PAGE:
DR. SEUSS’ HORTON HEARS A WHO! (2008)
Featuring the voices of Jim Carrey, Steve Carell, Carol Burnett, Will Arnett, Seth Rogen, Dan Fogler, Isla Fisher, Jonah Hill, Amy Poehler, Jamie Pressly and Charles Osgood.
Screenplay by Ken Daurio and Cinco Paul.
Directed by Jimmy Hayward and Steve Martino.
Distributed by 20th Century Fox. 88 minutes. Rated G.
Hollywood hasn’t been very nice to the memory of Theodor S. Geisel, a/k/a legendary children’s lit author Dr. Seuss (Seuss was Geisel’s middle name), in the nearly two decades since he passed away.
First there was the live action update of How the Grinch Stole Christmas with Jim Carrey mincing and prancing around as the miserable-but-misunderstood title character. It seemed impossible that Grinch‘s lows could be lowered, but the Mike Myers/Dakota Fanning take on The Cat in the Hat was — amazingly — even worse.
Right away, the makers of Horton Hears a Who! show they understand the surreal genius of Seuss in the fact that — unlike those two stinkers — they have made their film animated. Computer animation, granted, so it’s not perfect, but really Seuss’ fractured fairytales cry out for the lack of boundaries and gravity that only animation can really achieve.
The movie is trumpeted to be “From the creators of Ice Age” on the posters — but this is only accurate if you count the money men or the studio. On the talent side, this is dual-directors Jimmy Hayward and Steve Martino first film and screenwriters Ken Daurio and Cinco Paul are best known for writing the recent Martin Lawrence/Raven Symone comedy College Road Trip.
Jim Carrey contributes the voice of Horton, an elephant who suddenly realizes a little speck which flies past him in the jungle is in actuality a teeny-tiny little world. Carrey tries to repent for his previous crimes against Seuss in Grinch — and he is only partially successful at it. Carrey works hard to be memorable, sometimes too hard, throwing out little Carrey voices and flourishes which are at odds with the solid, reliable character he is performing.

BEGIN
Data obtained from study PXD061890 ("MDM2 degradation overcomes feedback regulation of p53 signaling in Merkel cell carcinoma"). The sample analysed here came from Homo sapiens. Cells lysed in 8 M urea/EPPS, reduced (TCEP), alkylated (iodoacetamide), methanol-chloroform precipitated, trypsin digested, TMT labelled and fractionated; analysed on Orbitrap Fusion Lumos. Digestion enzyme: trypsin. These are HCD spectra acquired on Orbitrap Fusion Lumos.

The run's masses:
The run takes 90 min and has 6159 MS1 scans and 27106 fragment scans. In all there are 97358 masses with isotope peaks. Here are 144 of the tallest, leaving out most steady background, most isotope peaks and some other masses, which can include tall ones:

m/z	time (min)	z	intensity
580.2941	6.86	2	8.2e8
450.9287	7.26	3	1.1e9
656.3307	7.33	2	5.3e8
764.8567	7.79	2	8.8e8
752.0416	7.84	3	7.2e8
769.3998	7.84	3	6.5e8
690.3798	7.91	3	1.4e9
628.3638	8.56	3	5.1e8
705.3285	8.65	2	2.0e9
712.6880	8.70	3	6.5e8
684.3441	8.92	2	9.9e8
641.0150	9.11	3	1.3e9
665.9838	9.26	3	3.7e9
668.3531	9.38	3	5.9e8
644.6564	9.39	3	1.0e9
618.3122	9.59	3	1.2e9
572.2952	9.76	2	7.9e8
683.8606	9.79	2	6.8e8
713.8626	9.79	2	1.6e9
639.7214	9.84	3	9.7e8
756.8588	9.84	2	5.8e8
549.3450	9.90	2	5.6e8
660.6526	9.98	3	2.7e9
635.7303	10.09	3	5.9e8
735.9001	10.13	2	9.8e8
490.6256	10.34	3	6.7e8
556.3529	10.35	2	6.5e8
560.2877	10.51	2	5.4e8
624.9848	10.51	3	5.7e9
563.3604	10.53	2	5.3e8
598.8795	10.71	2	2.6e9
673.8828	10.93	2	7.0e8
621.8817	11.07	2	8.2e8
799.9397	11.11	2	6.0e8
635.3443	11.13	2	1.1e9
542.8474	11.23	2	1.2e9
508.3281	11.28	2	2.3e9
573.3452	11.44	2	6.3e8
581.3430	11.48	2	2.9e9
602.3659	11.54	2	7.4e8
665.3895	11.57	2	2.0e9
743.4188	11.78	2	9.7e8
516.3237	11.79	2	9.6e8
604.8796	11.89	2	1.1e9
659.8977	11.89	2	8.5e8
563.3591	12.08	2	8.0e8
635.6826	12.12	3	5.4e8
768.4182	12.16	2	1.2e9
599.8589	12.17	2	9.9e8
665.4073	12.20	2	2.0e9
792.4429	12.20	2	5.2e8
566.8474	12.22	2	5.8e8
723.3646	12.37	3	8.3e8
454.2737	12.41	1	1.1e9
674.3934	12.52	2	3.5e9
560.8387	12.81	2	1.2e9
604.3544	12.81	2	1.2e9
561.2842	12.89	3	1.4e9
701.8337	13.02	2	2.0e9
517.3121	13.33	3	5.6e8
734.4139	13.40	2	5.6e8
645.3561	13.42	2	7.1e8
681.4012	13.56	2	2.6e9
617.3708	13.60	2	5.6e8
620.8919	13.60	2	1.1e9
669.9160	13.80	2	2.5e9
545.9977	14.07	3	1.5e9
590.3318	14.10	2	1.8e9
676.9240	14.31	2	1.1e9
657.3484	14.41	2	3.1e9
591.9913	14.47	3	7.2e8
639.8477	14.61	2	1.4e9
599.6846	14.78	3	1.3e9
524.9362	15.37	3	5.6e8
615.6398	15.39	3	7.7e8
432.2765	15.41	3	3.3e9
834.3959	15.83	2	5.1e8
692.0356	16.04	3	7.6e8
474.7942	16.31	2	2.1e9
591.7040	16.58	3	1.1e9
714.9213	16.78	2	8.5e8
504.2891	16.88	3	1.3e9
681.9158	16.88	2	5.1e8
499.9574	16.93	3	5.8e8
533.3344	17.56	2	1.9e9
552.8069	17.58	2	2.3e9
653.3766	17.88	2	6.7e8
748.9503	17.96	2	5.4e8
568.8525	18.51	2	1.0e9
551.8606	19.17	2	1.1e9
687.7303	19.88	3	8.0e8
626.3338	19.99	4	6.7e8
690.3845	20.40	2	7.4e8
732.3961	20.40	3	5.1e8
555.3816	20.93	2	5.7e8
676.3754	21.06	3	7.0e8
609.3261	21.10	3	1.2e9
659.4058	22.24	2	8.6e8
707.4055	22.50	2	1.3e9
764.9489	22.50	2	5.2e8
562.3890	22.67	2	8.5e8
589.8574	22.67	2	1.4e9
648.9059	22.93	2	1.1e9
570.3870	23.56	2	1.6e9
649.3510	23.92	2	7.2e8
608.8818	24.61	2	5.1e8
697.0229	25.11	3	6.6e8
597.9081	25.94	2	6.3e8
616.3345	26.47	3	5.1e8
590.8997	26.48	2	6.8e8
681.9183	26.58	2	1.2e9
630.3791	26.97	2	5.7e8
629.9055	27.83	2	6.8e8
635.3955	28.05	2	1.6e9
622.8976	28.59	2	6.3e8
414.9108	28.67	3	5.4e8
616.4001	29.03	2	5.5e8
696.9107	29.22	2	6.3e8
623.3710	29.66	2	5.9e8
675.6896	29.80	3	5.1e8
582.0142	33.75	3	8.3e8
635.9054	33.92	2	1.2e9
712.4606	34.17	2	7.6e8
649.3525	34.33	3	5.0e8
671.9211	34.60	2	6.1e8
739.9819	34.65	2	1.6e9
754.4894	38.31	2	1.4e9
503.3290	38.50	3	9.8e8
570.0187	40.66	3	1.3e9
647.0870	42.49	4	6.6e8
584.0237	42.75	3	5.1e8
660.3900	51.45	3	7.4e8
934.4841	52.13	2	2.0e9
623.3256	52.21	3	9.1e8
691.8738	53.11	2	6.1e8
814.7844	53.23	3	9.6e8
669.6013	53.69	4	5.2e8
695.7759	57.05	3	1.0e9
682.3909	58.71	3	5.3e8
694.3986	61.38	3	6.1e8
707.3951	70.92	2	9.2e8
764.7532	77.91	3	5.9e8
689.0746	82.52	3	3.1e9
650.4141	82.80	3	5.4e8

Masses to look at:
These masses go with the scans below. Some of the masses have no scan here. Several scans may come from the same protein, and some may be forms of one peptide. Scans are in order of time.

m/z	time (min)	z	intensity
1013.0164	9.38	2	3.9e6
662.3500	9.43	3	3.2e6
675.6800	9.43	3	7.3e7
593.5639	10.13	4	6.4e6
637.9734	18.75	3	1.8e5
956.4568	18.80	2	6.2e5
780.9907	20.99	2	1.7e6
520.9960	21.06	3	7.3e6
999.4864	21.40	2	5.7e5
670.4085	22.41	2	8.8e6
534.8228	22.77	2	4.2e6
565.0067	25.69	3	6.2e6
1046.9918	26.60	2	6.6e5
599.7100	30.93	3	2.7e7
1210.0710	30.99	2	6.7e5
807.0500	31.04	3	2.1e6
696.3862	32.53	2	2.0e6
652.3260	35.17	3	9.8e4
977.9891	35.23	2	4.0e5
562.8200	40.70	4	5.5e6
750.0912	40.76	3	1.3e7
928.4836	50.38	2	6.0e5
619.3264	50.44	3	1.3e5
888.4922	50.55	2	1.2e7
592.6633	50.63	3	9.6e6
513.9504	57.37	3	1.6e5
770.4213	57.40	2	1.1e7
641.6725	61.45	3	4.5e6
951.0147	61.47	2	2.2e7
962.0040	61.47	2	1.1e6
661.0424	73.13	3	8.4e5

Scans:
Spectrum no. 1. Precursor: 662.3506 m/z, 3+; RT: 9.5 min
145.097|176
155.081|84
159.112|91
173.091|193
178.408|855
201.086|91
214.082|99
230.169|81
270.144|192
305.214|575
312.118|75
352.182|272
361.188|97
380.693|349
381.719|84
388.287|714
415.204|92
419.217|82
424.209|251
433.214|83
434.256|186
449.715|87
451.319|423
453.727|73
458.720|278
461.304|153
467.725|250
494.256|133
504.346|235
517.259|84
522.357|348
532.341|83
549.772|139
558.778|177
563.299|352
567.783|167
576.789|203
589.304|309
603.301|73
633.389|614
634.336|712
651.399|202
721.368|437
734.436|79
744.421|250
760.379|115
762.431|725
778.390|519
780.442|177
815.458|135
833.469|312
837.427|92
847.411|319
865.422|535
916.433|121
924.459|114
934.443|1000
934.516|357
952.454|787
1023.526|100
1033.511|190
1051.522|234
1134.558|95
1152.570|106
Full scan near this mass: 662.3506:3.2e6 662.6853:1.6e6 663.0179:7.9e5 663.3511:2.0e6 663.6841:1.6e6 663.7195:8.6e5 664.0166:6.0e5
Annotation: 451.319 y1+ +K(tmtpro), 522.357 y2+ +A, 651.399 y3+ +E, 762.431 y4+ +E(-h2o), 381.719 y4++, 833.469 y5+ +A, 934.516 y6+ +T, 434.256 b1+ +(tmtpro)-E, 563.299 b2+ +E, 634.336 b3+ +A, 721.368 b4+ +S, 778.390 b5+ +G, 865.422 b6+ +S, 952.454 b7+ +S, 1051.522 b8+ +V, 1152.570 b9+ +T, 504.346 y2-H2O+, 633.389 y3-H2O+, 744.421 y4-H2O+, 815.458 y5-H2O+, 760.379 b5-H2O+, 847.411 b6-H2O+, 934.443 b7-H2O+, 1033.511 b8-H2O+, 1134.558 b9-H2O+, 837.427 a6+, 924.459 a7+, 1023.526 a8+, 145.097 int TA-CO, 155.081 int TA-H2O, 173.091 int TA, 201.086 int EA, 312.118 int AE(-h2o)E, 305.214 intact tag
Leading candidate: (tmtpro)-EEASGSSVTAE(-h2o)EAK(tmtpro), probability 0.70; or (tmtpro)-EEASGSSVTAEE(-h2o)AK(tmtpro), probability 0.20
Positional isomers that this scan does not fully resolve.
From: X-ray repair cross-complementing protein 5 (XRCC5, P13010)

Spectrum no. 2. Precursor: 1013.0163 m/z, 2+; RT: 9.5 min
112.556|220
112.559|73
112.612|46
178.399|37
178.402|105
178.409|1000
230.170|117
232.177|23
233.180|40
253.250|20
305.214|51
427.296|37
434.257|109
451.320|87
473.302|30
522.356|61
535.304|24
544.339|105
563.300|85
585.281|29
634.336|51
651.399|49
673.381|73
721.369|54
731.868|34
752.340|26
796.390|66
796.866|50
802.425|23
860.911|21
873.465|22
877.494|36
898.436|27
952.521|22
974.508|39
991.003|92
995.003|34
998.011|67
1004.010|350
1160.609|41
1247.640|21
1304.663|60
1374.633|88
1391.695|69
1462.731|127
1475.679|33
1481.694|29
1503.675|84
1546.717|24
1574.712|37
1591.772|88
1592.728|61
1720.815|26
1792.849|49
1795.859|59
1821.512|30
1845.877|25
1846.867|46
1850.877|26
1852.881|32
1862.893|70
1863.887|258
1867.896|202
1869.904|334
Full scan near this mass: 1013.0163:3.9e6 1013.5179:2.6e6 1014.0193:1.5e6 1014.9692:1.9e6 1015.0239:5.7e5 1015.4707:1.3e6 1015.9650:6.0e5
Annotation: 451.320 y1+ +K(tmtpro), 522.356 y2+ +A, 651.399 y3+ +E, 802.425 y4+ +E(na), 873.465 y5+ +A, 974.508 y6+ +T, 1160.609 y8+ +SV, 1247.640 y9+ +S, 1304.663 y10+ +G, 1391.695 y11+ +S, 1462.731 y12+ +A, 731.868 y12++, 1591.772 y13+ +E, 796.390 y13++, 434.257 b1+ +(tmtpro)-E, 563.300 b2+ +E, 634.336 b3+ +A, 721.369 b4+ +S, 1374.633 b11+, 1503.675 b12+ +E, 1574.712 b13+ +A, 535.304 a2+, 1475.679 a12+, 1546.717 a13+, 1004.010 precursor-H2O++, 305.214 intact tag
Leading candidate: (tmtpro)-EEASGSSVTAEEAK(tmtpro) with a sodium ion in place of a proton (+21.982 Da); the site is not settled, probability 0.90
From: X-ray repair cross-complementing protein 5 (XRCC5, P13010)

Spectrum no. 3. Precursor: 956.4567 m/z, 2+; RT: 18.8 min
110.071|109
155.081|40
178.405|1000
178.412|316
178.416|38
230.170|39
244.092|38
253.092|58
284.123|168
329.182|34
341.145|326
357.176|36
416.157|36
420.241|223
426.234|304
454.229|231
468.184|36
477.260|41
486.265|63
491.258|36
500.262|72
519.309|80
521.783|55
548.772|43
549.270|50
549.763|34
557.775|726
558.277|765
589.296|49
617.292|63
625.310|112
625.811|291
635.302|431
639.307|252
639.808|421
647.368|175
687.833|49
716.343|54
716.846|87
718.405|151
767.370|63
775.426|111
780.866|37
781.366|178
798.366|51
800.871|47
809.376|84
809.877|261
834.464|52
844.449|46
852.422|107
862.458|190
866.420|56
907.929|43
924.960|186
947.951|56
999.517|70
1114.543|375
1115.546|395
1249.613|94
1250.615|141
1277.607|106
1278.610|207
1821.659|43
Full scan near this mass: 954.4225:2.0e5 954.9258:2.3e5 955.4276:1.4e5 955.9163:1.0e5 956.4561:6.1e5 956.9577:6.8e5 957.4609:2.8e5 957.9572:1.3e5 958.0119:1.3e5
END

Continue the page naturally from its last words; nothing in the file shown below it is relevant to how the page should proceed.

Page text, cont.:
Other voice work is generally well-calibrated, though the shrillness of Carol Burnett’s kangaroo sabotages the not-exactly-subtle-anyway political commentary of a close-minded local leader.
Horton Hears a Who! feels a little overly padded, taking a very short book and stretching it to nearly 90 minutes just leaves too many unnecessary and occasionally baffling scenes. (What the heck is the deal with the climactic full-cast sing-a-long to REO Speedwagon’s “Can’t Fight This Feeling”?)
This padding just reinforces the most obvious truth: the perfect format for Dr. Seuss still remains the half-hour television special. If you doubt that, see the classic 60s TV version of Grinch — still the best Seuss adaptation ever.
That said, Horton Hears a Who! is — by far — the finest version of a Dr. Seuss book in recent history.
Jay S. Jacobs
Copyright ©2008 PopEntertainment.com. All rights reserved. Posted: March 15, 2008.